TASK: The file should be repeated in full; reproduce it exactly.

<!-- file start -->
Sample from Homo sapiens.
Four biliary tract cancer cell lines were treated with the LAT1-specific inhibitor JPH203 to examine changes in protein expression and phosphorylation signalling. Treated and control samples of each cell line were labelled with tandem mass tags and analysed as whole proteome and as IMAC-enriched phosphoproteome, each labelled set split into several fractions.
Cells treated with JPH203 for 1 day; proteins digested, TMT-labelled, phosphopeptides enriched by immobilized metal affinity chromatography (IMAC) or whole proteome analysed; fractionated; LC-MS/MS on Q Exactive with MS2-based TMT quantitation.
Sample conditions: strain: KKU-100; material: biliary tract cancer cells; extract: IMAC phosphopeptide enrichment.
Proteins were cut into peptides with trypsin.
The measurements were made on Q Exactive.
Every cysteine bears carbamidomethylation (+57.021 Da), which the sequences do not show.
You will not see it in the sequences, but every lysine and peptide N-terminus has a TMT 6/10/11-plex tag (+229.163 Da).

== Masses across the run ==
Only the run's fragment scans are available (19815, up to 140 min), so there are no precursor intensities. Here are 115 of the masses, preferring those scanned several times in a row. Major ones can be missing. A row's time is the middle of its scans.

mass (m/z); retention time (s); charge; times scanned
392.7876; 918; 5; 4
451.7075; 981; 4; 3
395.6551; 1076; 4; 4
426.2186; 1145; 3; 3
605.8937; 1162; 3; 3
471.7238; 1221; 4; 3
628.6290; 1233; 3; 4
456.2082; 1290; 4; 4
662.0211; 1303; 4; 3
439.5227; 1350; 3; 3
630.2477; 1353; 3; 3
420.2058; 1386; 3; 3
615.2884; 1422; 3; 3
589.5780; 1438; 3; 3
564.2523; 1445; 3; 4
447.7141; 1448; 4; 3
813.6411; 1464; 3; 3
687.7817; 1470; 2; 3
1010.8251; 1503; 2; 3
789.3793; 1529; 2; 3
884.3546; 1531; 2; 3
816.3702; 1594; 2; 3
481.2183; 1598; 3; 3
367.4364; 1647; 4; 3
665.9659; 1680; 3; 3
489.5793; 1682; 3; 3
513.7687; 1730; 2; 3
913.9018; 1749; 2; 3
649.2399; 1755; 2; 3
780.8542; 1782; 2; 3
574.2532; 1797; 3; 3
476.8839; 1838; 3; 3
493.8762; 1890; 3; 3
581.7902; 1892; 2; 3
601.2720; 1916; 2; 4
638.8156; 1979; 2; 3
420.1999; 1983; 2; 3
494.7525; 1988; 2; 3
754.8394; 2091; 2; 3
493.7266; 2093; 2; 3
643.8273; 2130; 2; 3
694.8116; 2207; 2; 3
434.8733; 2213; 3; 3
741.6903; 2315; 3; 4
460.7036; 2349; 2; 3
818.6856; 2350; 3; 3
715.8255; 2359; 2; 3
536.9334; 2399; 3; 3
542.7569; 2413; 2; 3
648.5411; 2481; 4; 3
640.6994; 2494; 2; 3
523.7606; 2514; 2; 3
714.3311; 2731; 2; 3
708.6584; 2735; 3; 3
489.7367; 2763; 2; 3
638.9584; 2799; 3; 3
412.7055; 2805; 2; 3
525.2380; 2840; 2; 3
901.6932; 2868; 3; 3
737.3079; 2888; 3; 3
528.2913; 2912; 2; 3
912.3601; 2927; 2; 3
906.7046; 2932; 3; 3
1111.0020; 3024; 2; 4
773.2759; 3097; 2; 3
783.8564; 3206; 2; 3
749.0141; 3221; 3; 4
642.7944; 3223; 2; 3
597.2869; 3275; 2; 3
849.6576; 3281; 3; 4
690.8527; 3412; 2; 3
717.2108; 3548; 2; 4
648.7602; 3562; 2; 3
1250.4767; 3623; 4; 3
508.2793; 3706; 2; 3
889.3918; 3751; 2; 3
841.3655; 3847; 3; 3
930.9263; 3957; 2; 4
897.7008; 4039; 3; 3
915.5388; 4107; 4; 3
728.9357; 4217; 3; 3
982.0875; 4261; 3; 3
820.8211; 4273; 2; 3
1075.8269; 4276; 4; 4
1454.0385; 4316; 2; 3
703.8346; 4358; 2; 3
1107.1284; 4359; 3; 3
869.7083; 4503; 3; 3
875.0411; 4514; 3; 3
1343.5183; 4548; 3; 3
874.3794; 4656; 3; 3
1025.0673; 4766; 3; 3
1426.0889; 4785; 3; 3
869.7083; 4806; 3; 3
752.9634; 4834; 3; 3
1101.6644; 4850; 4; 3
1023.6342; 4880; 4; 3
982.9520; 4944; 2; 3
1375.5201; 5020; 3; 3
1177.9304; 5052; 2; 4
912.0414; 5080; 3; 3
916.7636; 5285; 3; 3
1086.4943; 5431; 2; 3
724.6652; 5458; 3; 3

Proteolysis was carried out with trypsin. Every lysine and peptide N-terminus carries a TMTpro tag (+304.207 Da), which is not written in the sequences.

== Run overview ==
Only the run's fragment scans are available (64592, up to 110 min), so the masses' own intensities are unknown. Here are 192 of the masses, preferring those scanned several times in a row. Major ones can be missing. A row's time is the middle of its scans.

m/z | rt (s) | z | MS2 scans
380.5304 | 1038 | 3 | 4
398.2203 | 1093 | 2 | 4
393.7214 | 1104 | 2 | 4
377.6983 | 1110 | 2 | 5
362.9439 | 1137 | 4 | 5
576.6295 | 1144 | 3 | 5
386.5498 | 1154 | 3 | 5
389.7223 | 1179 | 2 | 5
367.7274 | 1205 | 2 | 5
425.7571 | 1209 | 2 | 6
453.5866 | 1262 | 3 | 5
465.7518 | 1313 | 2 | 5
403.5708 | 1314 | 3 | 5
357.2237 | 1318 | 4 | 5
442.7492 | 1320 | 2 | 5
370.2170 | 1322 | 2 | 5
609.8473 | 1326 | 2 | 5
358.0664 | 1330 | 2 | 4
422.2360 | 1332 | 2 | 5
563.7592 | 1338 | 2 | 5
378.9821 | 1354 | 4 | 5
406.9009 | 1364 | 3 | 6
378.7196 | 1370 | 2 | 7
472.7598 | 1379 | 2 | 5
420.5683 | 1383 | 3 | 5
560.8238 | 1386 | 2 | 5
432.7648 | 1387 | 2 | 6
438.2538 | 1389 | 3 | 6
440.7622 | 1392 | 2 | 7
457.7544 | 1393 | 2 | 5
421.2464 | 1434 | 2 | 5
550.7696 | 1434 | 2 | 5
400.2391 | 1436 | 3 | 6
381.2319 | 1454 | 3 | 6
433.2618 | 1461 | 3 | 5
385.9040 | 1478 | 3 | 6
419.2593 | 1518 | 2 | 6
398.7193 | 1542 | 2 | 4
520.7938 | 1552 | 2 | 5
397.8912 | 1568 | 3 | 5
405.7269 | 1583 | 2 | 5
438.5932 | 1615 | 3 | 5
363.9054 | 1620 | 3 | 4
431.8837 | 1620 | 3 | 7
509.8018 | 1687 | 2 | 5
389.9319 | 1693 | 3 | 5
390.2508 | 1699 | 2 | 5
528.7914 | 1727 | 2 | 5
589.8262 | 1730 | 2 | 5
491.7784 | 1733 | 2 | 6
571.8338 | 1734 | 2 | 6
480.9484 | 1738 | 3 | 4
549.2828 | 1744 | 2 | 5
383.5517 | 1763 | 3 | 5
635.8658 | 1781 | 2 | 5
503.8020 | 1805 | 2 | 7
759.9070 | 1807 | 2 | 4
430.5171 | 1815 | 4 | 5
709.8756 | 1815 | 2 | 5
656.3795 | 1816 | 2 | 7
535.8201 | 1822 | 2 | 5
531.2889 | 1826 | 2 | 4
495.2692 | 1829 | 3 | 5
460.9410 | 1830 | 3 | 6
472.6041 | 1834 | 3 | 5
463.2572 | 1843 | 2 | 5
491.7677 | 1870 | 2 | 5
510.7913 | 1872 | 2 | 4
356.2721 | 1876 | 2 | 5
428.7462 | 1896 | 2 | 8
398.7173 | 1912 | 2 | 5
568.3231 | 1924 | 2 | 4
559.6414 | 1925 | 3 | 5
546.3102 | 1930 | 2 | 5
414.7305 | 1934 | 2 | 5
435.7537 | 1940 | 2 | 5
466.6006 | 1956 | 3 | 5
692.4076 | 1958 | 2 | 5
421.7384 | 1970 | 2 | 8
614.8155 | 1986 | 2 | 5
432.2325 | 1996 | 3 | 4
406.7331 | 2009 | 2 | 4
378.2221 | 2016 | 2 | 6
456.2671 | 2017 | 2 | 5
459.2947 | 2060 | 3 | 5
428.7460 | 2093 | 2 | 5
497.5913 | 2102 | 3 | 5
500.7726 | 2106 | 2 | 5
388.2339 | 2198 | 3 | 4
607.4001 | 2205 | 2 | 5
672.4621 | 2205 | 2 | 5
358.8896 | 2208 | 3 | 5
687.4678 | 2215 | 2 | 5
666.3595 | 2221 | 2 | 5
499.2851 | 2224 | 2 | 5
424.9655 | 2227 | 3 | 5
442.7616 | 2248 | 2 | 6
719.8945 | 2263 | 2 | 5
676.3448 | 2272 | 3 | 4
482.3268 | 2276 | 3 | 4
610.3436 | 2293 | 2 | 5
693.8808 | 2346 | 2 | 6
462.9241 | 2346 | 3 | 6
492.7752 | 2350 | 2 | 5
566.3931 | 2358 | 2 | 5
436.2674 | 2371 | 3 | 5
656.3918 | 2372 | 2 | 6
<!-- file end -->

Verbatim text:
Sample from Homo sapiens.
Four biliary tract cancer cell lines were treated with the LAT1-specific inhibitor JPH203 to examine changes in protein expression and phosphorylation signalling. Treated and control samples of each cell line were labelled with tandem mass tags and analysed as whole proteome and as IMAC-enriched phosphoproteome, each labelled set split into several fractions.
Cells treated with JPH203 for 1 day; proteins digested, TMT-labelled, phosphopeptides enriched by immobilized metal affinity chromatography (IMAC) or whole proteome analysed; fractionated; LC-MS/MS on Q Exactive with MS2-based TMT quantitation.
Sample conditions: strain: KKU-100; material: biliary tract cancer cells; extract: IMAC phosphopeptide enrichment.
Proteins were cut into peptides with trypsin.
The measurements were made on Q Exactive.
Every cysteine bears carbamidomethylation (+57.021 Da), which the sequences do not show.
You will not see it in the sequences, but every lysine and peptide N-terminus has a TMT 6/10/11-plex tag (+229.163 Da).

== Masses across the run ==
Only the run's fragment scans are available (19815, up to 140 min), so there are no precursor intensities. Here are 115 of the masses, preferring those scanned several times in a row. Major ones can be missing. A row's time is the middle of its scans.

mass (m/z); retention time (s); charge; times scanned
392.7876; 918; 5; 4
451.7075; 981; 4; 3
395.6551; 1076; 4; 4
426.2186; 1145; 3; 3
605.8937; 1162; 3; 3
471.7238; 1221; 4; 3
628.6290; 1233; 3; 4
456.2082; 1290; 4; 4
662.0211; 1303; 4; 3
439.5227; 1350; 3; 3
630.2477; 1353; 3; 3
420.2058; 1386; 3; 3
615.2884; 1422; 3; 3
589.5780; 1438; 3; 3
564.2523; 1445; 3; 4
447.7141; 1448; 4; 3
813.6411; 1464; 3; 3
687.7817; 1470; 2; 3
1010.8251; 1503; 2; 3
789.3793; 1529; 2; 3
884.3546; 1531; 2; 3
816.3702; 1594; 2; 3
481.2183; 1598; 3; 3
367.4364; 1647; 4; 3
665.9659; 1680; 3; 3
489.5793; 1682; 3; 3
513.7687; 1730; 2; 3
913.9018; 1749; 2; 3
649.2399; 1755; 2; 3
780.8542; 1782; 2; 3
574.2532; 1797; 3; 3
476.8839; 1838; 3; 3
493.8762; 1890; 3; 3
581.7902; 1892; 2; 3
601.2720; 1916; 2; 4
638.8156; 1979; 2; 3
420.1999; 1983; 2; 3
494.7525; 1988; 2; 3
754.8394; 2091; 2; 3
493.7266; 2093; 2; 3
643.8273; 2130; 2; 3
694.8116; 2207; 2; 3
434.8733; 2213; 3; 3
741.6903; 2315; 3; 4
460.7036; 2349; 2; 3
818.6856; 2350; 3; 3
715.8255; 2359; 2; 3
536.9334; 2399; 3; 3
542.7569; 2413; 2; 3
648.5411; 2481; 4; 3
640.6994; 2494; 2; 3
523.7606; 2514; 2; 3
714.3311; 2731; 2; 3
708.6584; 2735; 3; 3
489.7367; 2763; 2; 3
638.9584; 2799; 3; 3
412.7055; 2805; 2; 3
525.2380; 2840; 2; 3
901.6932; 2868; 3; 3
737.3079; 2888; 3; 3
528.2913; 2912; 2; 3
912.3601; 2927; 2; 3
906.7046; 2932; 3; 3
1111.0020; 3024; 2; 4
773.2759; 3097; 2; 3
783.8564; 3206; 2; 3
749.0141; 3221; 3; 4
642.7944; 3223; 2; 3
597.2869; 3275; 2; 3
849.6576; 3281; 3; 4
690.8527; 3412; 2; 3
717.2108; 3548; 2; 4
648.7602; 3562; 2; 3
1250.4767; 3623; 4; 3
508.2793; 3706; 2; 3
889.3918; 3751; 2; 3
841.3655; 3847; 3; 3
930.9263; 3957; 2; 4
897.7008; 4039; 3; 3
915.5388; 4107; 4; 3
728.9357; 4217; 3; 3
982.0875; 4261; 3; 3
820.8211; 4273; 2; 3
1075.8269; 4276; 4; 4
1454.0385; 4316; 2; 3
703.8346; 4358; 2; 3
1107.1284; 4359; 3; 3
869.7083; 4503; 3; 3
875.0411; 4514; 3; 3
1343.5183; 4548; 3; 3
874.3794; 4656; 3; 3
1025.0673; 4766; 3; 3
1426.0889; 4785; 3; 3
869.7083; 4806; 3; 3
752.9634; 4834; 3; 3
1101.6644; 4850; 4; 3
1023.6342; 4880; 4; 3
982.9520; 4944; 2; 3
1375.5201; 5020; 3; 3
1177.9304; 5052; 2; 4
912.0414; 5080; 3; 3
916.7636; 5285; 3; 3
1086.4943; 5431; 2; 3
724.6652; 5458; 3; 3

Proteolysis was carried out with trypsin. Every lysine and peptide N-terminus carries a TMTpro tag (+304.207 Da), which is not written in the sequences.

== Run overview ==
Only the run's fragment scans are available (64592, up to 110 min), so the masses' own intensities are unknown. Here are 192 of the masses, preferring those scanned several times in a row. Major ones can be missing. A row's time is the middle of its scans.

m/z | rt (s) | z | MS2 scans
380.5304 | 1038 | 3 | 4
398.2203 | 1093 | 2 | 4
393.7214 | 1104 | 2 | 4
377.6983 | 1110 | 2 | 5
362.9439 | 1137 | 4 | 5
576.6295 | 1144 | 3 | 5
386.5498 | 1154 | 3 | 5
389.7223 | 1179 | 2 | 5
367.7274 | 1205 | 2 | 5
425.7571 | 1209 | 2 | 6
453.5866 | 1262 | 3 | 5
465.7518 | 1313 | 2 | 5
403.5708 | 1314 | 3 | 5
357.2237 | 1318 | 4 | 5
442.7492 | 1320 | 2 | 5
370.2170 | 1322 | 2 | 5
609.8473 | 1326 | 2 | 5
358.0664 | 1330 | 2 | 4
422.2360 | 1332 | 2 | 5
563.7592 | 1338 | 2 | 5
378.9821 | 1354 | 4 | 5
406.9009 | 1364 | 3 | 6
378.7196 | 1370 | 2 | 7
472.7598 | 1379 | 2 | 5
420.5683 | 1383 | 3 | 5
560.8238 | 1386 | 2 | 5
432.7648 | 1387 | 2 | 6
438.2538 | 1389 | 3 | 6
440.7622 | 1392 | 2 | 7
457.7544 | 1393 | 2 | 5
421.2464 | 1434 | 2 | 5
550.7696 | 1434 | 2 | 5
400.2391 | 1436 | 3 | 6
381.2319 | 1454 | 3 | 6
433.2618 | 1461 | 3 | 5
385.9040 | 1478 | 3 | 6
419.2593 | 1518 | 2 | 6
398.7193 | 1542 | 2 | 4
520.7938 | 1552 | 2 | 5
397.8912 | 1568 | 3 | 5
405.7269 | 1583 | 2 | 5
438.5932 | 1615 | 3 | 5
363.9054 | 1620 | 3 | 4
431.8837 | 1620 | 3 | 7
509.8018 | 1687 | 2 | 5
389.9319 | 1693 | 3 | 5
390.2508 | 1699 | 2 | 5
528.7914 | 1727 | 2 | 5
589.8262 | 1730 | 2 | 5
491.7784 | 1733 | 2 | 6
571.8338 | 1734 | 2 | 6
480.9484 | 1738 | 3 | 4
549.2828 | 1744 | 2 | 5
383.5517 | 1763 | 3 | 5
635.8658 | 1781 | 2 | 5
503.8020 | 1805 | 2 | 7
759.9070 | 1807 | 2 | 4
430.5171 | 1815 | 4 | 5
709.8756 | 1815 | 2 | 5
656.3795 | 1816 | 2 | 7
535.8201 | 1822 | 2 | 5
531.2889 | 1826 | 2 | 4
495.2692 | 1829 | 3 | 5
460.9410 | 1830 | 3 | 6
472.6041 | 1834 | 3 | 5
463.2572 | 1843 | 2 | 5
491.7677 | 1870 | 2 | 5
510.7913 | 1872 | 2 | 4
356.2721 | 1876 | 2 | 5
428.7462 | 1896 | 2 | 8
398.7173 | 1912 | 2 | 5
568.3231 | 1924 | 2 | 4
559.6414 | 1925 | 3 | 5
546.3102 | 1930 | 2 | 5
414.7305 | 1934 | 2 | 5
435.7537 | 1940 | 2 | 5
466.6006 | 1956 | 3 | 5
692.4076 | 1958 | 2 | 5
421.7384 | 1970 | 2 | 8
614.8155 | 1986 | 2 | 5
432.2325 | 1996 | 3 | 4
406.7331 | 2009 | 2 | 4
378.2221 | 2016 | 2 | 6
456.2671 | 2017 | 2 | 5
459.2947 | 2060 | 3 | 5
428.7460 | 2093 | 2 | 5
497.5913 | 2102 | 3 | 5
500.7726 | 2106 | 2 | 5
388.2339 | 2198 | 3 | 4
607.4001 | 2205 | 2 | 5
672.4621 | 2205 | 2 | 5
358.8896 | 2208 | 3 | 5
687.4678 | 2215 | 2 | 5
666.3595 | 2221 | 2 | 5
499.2851 | 2224 | 2 | 5
424.9655 | 2227 | 3 | 5
442.7616 | 2248 | 2 | 6
719.8945 | 2263 | 2 | 5
676.3448 | 2272 | 3 | 4
482.3268 | 2276 | 3 | 4
610.3436 | 2293 | 2 | 5
693.8808 | 2346 | 2 | 6
462.9241 | 2346 | 3 | 6
492.7752 | 2350 | 2 | 5
566.3931 | 2358 | 2 | 5
436.2674 | 2371 | 3 | 5
656.3918 | 2372 | 2 | 6